We’ve pulled together a few ideas to build your child’s confidence and help them settle into a group of friends.
If your child is about to start school then they may know children from nursery or playgroup who will be in their new class. This will offer your child some security in the first few weeks, but the more classmates they can meet beforehand, the more comfortable they’re likely to feel in the classroom. You should receive a list of your child’s class before school starts which means you can get in touch with other parents and arrange play dates at home or out and about. With older children that are moving up a year at school, you could encourage them to make contact with new classmates via social media sites or encourage them to embrace new hobbies which will provide a talking point that may involve them in new groups at school.
Lead by example
Helping your child understand about good behaviour and how to treat others will help making friends come more naturally to them. When it comes to developing good inter-personal skills, it’s important to set a good example at home. The little lessons you teach your child every day, such as helpfulness and co-operation, will influence the way they act and feel in the playground. Relationships with siblings and cousins of a similar age is a great place to establish the skills necessary to make friends so make a point of encouraging sharing, manners and considerate behaviour from an early age.
Practise authoritative parenting
Not to be confused with authoritarian parenting, authoritative parenting means setting limits and expecting a certain level of maturity and trust from your child. It also means giving them plenty of warmth, love and rational discussion in order to shape behaviour. Encouraging conversations that will allow you to guide your child’s behaviour is an effective means of helping them realise the best way to make friends for themselves. It is likely that any discussion about emotions and social conflicts could help boost social skills and a child’s ability to form friendships.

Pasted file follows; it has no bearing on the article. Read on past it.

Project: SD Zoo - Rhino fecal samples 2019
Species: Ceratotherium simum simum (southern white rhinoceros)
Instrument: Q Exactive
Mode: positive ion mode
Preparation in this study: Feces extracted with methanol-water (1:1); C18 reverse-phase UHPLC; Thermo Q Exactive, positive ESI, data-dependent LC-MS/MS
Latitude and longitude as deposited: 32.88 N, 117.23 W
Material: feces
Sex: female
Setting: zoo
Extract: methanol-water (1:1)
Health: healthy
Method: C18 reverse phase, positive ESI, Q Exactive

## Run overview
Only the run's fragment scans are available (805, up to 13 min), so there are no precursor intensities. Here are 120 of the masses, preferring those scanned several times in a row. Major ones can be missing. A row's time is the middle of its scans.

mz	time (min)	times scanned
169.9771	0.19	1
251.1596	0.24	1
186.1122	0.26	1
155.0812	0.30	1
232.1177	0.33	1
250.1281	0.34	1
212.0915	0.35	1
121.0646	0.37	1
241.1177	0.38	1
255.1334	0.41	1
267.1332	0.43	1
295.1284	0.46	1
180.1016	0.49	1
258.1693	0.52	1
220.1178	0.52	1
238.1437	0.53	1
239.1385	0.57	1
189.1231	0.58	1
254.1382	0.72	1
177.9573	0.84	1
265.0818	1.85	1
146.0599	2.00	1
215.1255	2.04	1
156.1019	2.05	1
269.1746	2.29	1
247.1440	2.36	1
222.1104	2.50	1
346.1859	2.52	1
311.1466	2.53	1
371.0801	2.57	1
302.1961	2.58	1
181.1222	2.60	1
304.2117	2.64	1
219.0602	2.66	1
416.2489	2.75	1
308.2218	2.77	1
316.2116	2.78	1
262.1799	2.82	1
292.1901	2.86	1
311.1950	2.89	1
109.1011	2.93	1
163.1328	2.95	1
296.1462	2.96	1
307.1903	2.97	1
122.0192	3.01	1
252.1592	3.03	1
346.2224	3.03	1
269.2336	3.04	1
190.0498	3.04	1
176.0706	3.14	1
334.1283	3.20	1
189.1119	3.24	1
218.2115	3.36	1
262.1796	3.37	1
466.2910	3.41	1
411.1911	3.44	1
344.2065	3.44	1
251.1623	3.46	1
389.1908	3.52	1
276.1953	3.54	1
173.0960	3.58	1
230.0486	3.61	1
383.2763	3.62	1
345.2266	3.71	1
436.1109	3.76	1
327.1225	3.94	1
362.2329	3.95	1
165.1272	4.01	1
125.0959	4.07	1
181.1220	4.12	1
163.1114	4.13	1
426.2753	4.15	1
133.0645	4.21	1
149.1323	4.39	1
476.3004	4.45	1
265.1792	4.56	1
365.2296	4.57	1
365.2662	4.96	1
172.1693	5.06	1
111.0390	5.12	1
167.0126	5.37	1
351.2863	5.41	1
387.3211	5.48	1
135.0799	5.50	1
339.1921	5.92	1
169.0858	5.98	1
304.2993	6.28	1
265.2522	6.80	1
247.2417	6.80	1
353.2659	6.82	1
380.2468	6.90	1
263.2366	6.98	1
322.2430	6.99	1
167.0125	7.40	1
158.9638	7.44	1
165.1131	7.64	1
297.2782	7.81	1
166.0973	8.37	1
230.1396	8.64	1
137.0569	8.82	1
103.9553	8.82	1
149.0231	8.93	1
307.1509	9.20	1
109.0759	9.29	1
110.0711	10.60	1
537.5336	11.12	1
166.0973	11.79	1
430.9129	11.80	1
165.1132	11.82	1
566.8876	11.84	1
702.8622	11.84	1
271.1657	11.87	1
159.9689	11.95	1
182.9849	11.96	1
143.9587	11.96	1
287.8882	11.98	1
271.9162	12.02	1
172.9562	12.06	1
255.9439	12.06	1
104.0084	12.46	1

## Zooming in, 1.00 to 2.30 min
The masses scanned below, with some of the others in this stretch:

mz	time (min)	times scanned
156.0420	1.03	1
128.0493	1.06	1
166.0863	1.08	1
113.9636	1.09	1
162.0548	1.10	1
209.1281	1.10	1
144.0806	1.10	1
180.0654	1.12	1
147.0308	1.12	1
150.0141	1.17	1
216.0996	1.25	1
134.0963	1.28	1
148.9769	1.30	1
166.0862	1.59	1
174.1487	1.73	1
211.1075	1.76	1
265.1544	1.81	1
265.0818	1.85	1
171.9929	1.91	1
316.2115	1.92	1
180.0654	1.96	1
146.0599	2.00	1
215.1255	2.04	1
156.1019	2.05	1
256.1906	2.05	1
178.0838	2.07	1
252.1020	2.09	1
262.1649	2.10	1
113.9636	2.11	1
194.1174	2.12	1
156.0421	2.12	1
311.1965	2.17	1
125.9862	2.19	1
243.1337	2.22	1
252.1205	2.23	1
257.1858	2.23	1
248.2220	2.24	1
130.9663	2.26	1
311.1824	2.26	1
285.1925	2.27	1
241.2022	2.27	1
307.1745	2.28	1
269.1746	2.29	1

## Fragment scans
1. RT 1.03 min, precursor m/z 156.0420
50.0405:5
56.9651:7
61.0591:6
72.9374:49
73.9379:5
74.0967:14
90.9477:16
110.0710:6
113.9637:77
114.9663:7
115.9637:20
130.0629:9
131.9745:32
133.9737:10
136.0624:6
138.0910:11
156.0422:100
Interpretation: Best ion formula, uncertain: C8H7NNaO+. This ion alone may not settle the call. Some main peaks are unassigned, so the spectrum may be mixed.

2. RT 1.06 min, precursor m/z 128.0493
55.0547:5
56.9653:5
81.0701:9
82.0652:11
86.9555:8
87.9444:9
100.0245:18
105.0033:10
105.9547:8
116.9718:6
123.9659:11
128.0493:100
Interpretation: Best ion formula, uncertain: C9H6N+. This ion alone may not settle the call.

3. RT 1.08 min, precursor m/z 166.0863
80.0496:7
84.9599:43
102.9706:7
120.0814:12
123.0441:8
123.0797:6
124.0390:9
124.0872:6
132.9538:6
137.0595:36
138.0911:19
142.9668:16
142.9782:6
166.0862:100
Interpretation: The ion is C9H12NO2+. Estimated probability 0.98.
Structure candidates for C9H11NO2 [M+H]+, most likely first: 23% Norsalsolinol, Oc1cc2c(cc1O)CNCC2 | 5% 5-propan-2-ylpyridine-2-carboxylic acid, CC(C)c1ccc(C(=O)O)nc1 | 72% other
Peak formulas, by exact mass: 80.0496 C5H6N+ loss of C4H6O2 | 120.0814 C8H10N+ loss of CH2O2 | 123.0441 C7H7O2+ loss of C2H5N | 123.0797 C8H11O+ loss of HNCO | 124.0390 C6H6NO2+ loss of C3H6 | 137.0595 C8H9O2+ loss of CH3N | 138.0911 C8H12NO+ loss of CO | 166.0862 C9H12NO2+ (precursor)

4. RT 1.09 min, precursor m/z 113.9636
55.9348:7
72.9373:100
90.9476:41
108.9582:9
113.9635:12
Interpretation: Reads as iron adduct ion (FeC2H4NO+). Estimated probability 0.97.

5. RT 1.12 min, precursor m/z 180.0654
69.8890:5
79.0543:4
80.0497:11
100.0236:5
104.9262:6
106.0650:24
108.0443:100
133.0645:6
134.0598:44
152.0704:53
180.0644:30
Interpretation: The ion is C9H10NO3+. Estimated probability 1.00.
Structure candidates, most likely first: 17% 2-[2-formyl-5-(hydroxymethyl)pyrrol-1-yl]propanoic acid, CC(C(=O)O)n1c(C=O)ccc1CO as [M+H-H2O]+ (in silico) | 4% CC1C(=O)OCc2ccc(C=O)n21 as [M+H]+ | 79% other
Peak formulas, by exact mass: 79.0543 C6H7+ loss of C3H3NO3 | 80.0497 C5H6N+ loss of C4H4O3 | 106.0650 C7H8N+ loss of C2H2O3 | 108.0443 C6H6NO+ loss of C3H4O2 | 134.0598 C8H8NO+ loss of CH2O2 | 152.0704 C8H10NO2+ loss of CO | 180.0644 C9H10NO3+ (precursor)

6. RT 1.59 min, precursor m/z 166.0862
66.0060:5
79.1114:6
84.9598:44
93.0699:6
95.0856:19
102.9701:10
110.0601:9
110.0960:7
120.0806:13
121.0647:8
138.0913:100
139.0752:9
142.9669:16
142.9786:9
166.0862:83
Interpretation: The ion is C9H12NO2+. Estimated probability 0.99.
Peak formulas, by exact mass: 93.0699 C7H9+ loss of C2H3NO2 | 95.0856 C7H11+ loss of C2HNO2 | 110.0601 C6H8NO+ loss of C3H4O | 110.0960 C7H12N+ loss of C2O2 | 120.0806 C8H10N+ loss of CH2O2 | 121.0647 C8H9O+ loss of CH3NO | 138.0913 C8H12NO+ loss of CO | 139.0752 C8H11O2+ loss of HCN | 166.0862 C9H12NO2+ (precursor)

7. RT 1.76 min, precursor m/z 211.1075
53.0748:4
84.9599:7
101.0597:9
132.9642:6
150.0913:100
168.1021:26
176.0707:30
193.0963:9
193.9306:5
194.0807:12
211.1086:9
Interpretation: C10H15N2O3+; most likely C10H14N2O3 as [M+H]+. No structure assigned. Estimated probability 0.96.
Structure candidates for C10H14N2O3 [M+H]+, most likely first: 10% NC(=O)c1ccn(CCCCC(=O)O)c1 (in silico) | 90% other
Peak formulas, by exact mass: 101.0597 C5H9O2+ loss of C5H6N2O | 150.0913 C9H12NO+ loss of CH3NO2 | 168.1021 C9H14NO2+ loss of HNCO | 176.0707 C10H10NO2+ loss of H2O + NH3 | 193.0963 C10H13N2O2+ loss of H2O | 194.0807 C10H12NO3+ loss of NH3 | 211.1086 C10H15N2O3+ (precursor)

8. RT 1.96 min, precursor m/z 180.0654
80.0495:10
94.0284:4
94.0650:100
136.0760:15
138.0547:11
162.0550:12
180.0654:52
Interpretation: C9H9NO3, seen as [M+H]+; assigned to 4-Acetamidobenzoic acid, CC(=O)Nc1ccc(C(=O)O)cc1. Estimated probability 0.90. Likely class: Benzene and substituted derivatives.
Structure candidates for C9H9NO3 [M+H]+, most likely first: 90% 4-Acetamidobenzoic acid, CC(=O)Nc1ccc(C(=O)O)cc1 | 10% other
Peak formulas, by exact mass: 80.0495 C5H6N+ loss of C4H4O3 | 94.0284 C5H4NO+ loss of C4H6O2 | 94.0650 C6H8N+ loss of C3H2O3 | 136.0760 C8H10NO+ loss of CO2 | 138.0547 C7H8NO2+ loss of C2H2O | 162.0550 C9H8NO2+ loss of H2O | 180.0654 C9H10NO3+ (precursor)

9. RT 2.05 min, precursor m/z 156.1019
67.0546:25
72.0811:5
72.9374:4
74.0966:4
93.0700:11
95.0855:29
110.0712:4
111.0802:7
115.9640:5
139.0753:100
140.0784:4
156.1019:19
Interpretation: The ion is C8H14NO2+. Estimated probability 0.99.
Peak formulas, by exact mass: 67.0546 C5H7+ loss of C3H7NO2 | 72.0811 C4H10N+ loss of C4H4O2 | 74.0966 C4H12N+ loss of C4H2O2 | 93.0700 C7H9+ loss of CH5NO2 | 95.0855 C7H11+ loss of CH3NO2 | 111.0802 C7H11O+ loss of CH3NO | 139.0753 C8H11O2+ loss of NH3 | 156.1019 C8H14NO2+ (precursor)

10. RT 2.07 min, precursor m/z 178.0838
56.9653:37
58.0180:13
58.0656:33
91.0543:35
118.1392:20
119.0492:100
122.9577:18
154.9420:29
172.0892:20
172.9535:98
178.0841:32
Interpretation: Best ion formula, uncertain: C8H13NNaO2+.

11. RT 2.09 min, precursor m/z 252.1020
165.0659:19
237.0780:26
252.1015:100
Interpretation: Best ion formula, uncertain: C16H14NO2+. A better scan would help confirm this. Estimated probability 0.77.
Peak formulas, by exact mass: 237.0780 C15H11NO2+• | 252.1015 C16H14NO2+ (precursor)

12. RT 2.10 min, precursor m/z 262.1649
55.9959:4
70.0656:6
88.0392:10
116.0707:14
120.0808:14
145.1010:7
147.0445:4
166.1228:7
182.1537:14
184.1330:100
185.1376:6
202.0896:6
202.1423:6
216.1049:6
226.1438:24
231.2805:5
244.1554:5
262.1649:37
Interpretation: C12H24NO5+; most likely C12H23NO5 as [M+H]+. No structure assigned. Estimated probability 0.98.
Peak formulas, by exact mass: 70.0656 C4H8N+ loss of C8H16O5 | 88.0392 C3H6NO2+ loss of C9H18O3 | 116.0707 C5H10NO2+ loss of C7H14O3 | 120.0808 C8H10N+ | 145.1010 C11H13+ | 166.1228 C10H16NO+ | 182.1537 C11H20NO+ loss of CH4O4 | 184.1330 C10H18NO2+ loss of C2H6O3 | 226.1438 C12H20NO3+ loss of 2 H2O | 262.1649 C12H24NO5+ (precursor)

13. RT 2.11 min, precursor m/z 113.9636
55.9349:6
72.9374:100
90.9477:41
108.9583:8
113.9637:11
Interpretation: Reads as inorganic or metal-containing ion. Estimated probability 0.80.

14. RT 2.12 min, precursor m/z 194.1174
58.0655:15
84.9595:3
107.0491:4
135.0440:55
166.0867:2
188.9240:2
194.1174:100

The art of conversation
The more you teach your child about the right way to converse with others, the more likely they are to be socially aware. Teaching your child a few key tips about how to be polite in conversation means you could also be giving them sound advice about making friends. Simple skills such as being an active listener and giving others the chance to speak in a conversation is a great place to start. Offering information about yourself as well as asking questions will also provide opportunity to find common interests and stop conversations falling flat. Role play with toys and teddies, and switching the television off to enjoy rich family conversation at the dinner table are practical ways to demonstrate this.
Good manners matter
Helping your child understand simple etiquette will help them develop socially. It is no secret that the more polite, friendly and respectful we are, the better equipped we are to make friends and develop long-lasting friendships – whatever our age. The basics to good manners and body language include making eye contact, smiling, making an effort to participate, sincerity, honesty and keeping promises. Remember that some of these go against your child’s instincts and so be patient when encouraging them to start using them. Small steps such as making eye contact when listening but still looking away when talking is still a step in the right direction and should be praised.
When arguments happen (and they will) it is better to act more as a mediator than a judge. You can help children negotiate by allowing them to give their point of view and offer suggestions about possible resolutions they think will work. This will help them make and sustain friendships now – and well into the future. Small dramas can seem much bigger for children and so sometimes it can be difficult to see past the argument. Listen to your child’s side of the story and then try asking questions such as “so what happens now?” and “when do you think you’ll talk to them again?” This will get them to start thinking of a resolution, rather than focusing on the injustice they feel at the time.
By joining a PTA or other parents’ network you can get to know other parents with whom you instantly have something in common – your children’s education. As well as possibly forming close friendships of your own, you can also help your child do the same by organising events where they can meet other children of the same age. Play dates and after-school activities are also important as they allow your child to share extra-curricular experiences with another child and create a bond.
Take a step back
Young children are naturally fickle and are prone to changing friends over the years. Although this can be frustrating to watch, overly protective parents are likely to do more harm than good by stepping in. Encourage basic social skills in your child, offer plenty of discussion to shape sociable behaviour and provide plenty of opportunity to meet new children and you’ll soon find friends that they fit with well.
Do you have any tips for encouraging and nurturing early friendships? Let us know in the comments box below.